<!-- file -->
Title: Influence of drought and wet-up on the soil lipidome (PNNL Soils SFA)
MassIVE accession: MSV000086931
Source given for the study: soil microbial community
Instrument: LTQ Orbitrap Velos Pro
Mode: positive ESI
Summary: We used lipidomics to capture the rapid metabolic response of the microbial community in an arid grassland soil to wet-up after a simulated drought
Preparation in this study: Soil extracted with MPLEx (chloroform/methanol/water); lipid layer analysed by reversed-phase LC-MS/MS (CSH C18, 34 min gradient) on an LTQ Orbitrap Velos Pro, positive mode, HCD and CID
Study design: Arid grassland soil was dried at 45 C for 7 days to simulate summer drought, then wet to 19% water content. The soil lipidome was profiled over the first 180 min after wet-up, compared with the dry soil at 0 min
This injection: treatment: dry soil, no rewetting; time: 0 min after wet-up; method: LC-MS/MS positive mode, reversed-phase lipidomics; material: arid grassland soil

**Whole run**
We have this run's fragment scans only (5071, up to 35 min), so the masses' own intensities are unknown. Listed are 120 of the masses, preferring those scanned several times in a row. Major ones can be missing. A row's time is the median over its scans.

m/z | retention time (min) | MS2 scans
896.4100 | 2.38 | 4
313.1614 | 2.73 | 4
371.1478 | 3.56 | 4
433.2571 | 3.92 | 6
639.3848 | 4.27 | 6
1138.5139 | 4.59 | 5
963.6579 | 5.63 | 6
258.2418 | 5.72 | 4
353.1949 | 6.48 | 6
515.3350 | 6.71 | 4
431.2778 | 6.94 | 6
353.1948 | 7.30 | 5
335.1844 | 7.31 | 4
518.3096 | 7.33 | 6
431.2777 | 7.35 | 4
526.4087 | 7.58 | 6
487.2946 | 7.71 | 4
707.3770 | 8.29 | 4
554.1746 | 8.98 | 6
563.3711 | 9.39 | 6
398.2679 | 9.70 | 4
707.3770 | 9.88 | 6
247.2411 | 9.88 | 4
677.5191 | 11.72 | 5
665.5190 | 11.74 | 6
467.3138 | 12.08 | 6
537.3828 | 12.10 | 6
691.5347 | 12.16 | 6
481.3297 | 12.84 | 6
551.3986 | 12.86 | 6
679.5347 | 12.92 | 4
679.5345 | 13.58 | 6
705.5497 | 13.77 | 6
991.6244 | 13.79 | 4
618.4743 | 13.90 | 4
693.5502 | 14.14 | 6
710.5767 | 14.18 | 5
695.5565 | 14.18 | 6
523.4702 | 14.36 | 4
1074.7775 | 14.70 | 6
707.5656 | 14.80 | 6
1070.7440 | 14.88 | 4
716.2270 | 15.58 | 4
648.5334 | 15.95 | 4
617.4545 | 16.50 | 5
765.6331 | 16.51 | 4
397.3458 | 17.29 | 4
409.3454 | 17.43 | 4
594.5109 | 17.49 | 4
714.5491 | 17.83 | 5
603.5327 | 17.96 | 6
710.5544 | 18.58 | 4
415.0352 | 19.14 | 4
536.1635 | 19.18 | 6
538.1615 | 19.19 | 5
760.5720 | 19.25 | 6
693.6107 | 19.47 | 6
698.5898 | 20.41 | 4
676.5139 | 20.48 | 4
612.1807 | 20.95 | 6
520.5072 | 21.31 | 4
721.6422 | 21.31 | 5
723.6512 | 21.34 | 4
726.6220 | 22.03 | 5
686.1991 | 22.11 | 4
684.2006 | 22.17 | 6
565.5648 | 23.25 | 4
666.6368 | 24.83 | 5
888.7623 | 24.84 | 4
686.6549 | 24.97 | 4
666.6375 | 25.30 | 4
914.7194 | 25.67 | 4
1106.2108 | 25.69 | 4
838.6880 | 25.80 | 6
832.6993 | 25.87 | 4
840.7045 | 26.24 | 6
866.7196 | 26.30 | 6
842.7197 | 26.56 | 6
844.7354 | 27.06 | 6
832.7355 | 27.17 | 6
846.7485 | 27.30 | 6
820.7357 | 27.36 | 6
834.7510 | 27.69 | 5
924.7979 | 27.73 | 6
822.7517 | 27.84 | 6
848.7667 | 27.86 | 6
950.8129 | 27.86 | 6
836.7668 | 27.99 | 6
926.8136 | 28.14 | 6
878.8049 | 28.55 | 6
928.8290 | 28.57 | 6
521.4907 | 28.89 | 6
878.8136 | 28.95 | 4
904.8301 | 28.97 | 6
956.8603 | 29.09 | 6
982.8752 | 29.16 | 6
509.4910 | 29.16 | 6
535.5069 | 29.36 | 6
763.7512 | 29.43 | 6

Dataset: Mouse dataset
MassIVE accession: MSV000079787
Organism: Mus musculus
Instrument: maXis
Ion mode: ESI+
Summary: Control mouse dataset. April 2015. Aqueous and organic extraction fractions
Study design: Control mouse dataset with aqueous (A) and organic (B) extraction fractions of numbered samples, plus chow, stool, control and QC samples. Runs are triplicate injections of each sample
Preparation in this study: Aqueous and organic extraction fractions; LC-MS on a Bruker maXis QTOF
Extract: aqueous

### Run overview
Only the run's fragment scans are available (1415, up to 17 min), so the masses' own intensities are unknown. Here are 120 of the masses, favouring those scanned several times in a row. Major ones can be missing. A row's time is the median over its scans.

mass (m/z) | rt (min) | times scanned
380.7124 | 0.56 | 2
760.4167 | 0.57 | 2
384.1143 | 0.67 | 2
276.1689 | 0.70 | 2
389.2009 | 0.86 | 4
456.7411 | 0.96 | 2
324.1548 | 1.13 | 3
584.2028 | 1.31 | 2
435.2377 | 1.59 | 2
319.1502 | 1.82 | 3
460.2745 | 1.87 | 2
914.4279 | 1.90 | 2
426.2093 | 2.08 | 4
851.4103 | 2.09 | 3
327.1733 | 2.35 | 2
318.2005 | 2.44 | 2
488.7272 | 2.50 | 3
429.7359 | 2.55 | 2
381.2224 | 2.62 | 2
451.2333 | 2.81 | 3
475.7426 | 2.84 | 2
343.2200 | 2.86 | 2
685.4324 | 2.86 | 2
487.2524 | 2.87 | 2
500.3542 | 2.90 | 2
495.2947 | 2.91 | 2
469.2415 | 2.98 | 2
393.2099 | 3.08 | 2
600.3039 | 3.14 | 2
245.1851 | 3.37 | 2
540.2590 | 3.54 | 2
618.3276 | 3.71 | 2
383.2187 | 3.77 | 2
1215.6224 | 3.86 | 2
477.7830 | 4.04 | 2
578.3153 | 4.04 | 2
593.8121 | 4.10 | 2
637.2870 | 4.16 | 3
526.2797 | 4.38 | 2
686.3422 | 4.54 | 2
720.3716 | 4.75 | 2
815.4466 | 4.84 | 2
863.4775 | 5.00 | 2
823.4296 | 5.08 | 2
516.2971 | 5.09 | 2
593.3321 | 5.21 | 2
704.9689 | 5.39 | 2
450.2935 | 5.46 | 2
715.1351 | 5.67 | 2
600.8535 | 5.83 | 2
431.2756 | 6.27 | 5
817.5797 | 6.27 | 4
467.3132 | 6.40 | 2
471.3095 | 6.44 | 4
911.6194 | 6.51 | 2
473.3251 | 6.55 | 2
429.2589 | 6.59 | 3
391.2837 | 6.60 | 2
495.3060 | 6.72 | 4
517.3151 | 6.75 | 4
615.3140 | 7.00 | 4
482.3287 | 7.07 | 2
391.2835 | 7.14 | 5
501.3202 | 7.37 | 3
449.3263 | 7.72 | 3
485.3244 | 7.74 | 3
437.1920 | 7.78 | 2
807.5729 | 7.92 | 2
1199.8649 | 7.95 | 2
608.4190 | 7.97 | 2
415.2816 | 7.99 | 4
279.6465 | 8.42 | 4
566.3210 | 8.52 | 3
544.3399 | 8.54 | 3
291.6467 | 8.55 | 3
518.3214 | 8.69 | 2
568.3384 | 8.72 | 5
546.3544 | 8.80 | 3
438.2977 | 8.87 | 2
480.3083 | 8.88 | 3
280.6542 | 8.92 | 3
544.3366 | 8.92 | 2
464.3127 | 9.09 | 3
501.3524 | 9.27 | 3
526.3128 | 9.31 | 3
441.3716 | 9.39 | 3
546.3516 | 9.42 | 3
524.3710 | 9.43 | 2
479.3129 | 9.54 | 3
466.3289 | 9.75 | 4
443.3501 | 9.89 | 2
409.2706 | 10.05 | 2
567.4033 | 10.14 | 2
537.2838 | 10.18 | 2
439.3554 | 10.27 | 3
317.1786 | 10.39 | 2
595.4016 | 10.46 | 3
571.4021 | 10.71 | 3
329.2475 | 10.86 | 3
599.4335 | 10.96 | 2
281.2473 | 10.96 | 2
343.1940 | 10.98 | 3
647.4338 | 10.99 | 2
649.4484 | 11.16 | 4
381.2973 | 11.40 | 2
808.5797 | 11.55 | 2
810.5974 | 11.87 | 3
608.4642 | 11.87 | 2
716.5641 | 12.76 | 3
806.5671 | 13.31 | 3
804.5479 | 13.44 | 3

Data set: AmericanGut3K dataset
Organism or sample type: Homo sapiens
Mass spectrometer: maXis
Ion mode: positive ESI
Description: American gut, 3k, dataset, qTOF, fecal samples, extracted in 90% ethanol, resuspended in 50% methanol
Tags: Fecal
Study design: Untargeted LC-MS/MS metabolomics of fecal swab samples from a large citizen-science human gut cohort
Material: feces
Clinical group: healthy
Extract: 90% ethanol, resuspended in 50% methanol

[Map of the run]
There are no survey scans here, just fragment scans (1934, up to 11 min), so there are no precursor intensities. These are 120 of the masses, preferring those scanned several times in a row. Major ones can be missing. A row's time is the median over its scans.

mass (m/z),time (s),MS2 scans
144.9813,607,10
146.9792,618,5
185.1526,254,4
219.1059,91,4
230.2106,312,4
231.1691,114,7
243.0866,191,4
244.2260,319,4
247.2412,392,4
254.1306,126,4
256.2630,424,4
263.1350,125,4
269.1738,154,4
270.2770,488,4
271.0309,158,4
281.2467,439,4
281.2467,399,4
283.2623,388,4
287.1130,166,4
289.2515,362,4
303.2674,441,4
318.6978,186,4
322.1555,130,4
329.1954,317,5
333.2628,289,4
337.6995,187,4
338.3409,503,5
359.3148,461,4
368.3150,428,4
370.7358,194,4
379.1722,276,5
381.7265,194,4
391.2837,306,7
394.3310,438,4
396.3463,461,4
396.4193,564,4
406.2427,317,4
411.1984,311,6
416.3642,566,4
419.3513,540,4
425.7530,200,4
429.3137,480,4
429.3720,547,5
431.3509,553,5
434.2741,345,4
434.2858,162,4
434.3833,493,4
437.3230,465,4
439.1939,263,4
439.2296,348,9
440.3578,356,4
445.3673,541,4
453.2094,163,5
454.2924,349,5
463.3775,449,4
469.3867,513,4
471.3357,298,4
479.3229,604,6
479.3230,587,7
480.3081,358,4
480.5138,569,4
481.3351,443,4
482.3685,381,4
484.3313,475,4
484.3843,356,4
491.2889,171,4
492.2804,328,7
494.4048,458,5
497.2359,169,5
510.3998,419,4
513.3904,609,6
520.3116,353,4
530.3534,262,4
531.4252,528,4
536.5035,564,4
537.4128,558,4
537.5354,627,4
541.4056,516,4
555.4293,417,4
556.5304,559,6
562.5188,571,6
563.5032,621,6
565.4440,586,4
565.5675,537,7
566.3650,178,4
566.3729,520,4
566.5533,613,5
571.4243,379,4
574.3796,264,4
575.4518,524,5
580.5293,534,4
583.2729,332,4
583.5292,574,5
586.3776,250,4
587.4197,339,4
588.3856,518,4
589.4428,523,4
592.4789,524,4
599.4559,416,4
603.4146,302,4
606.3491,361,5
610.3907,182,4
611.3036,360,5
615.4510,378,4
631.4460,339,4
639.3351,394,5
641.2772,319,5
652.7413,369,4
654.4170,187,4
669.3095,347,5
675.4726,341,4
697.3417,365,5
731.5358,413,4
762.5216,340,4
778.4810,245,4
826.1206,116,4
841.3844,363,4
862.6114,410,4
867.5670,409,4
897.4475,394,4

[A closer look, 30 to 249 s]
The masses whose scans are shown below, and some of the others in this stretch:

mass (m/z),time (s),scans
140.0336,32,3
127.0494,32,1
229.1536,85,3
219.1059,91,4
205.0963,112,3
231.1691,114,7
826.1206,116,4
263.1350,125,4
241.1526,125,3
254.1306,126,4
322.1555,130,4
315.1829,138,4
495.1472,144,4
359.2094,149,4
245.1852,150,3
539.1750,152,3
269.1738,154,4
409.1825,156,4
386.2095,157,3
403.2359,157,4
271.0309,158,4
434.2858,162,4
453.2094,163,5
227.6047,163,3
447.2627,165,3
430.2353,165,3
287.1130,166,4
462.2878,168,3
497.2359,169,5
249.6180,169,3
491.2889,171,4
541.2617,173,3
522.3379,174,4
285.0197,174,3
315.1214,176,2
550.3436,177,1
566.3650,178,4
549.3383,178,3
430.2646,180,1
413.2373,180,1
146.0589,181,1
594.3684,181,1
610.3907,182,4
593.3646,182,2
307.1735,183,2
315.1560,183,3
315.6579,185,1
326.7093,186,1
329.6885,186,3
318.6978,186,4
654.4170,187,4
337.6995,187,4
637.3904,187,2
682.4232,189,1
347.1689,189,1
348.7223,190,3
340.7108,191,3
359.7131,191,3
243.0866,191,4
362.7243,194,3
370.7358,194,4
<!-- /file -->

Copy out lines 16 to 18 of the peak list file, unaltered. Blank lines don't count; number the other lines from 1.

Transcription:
433.2571 | 3.92 | 6
639.3848 | 4.27 | 6
1138.5139 | 4.59 | 5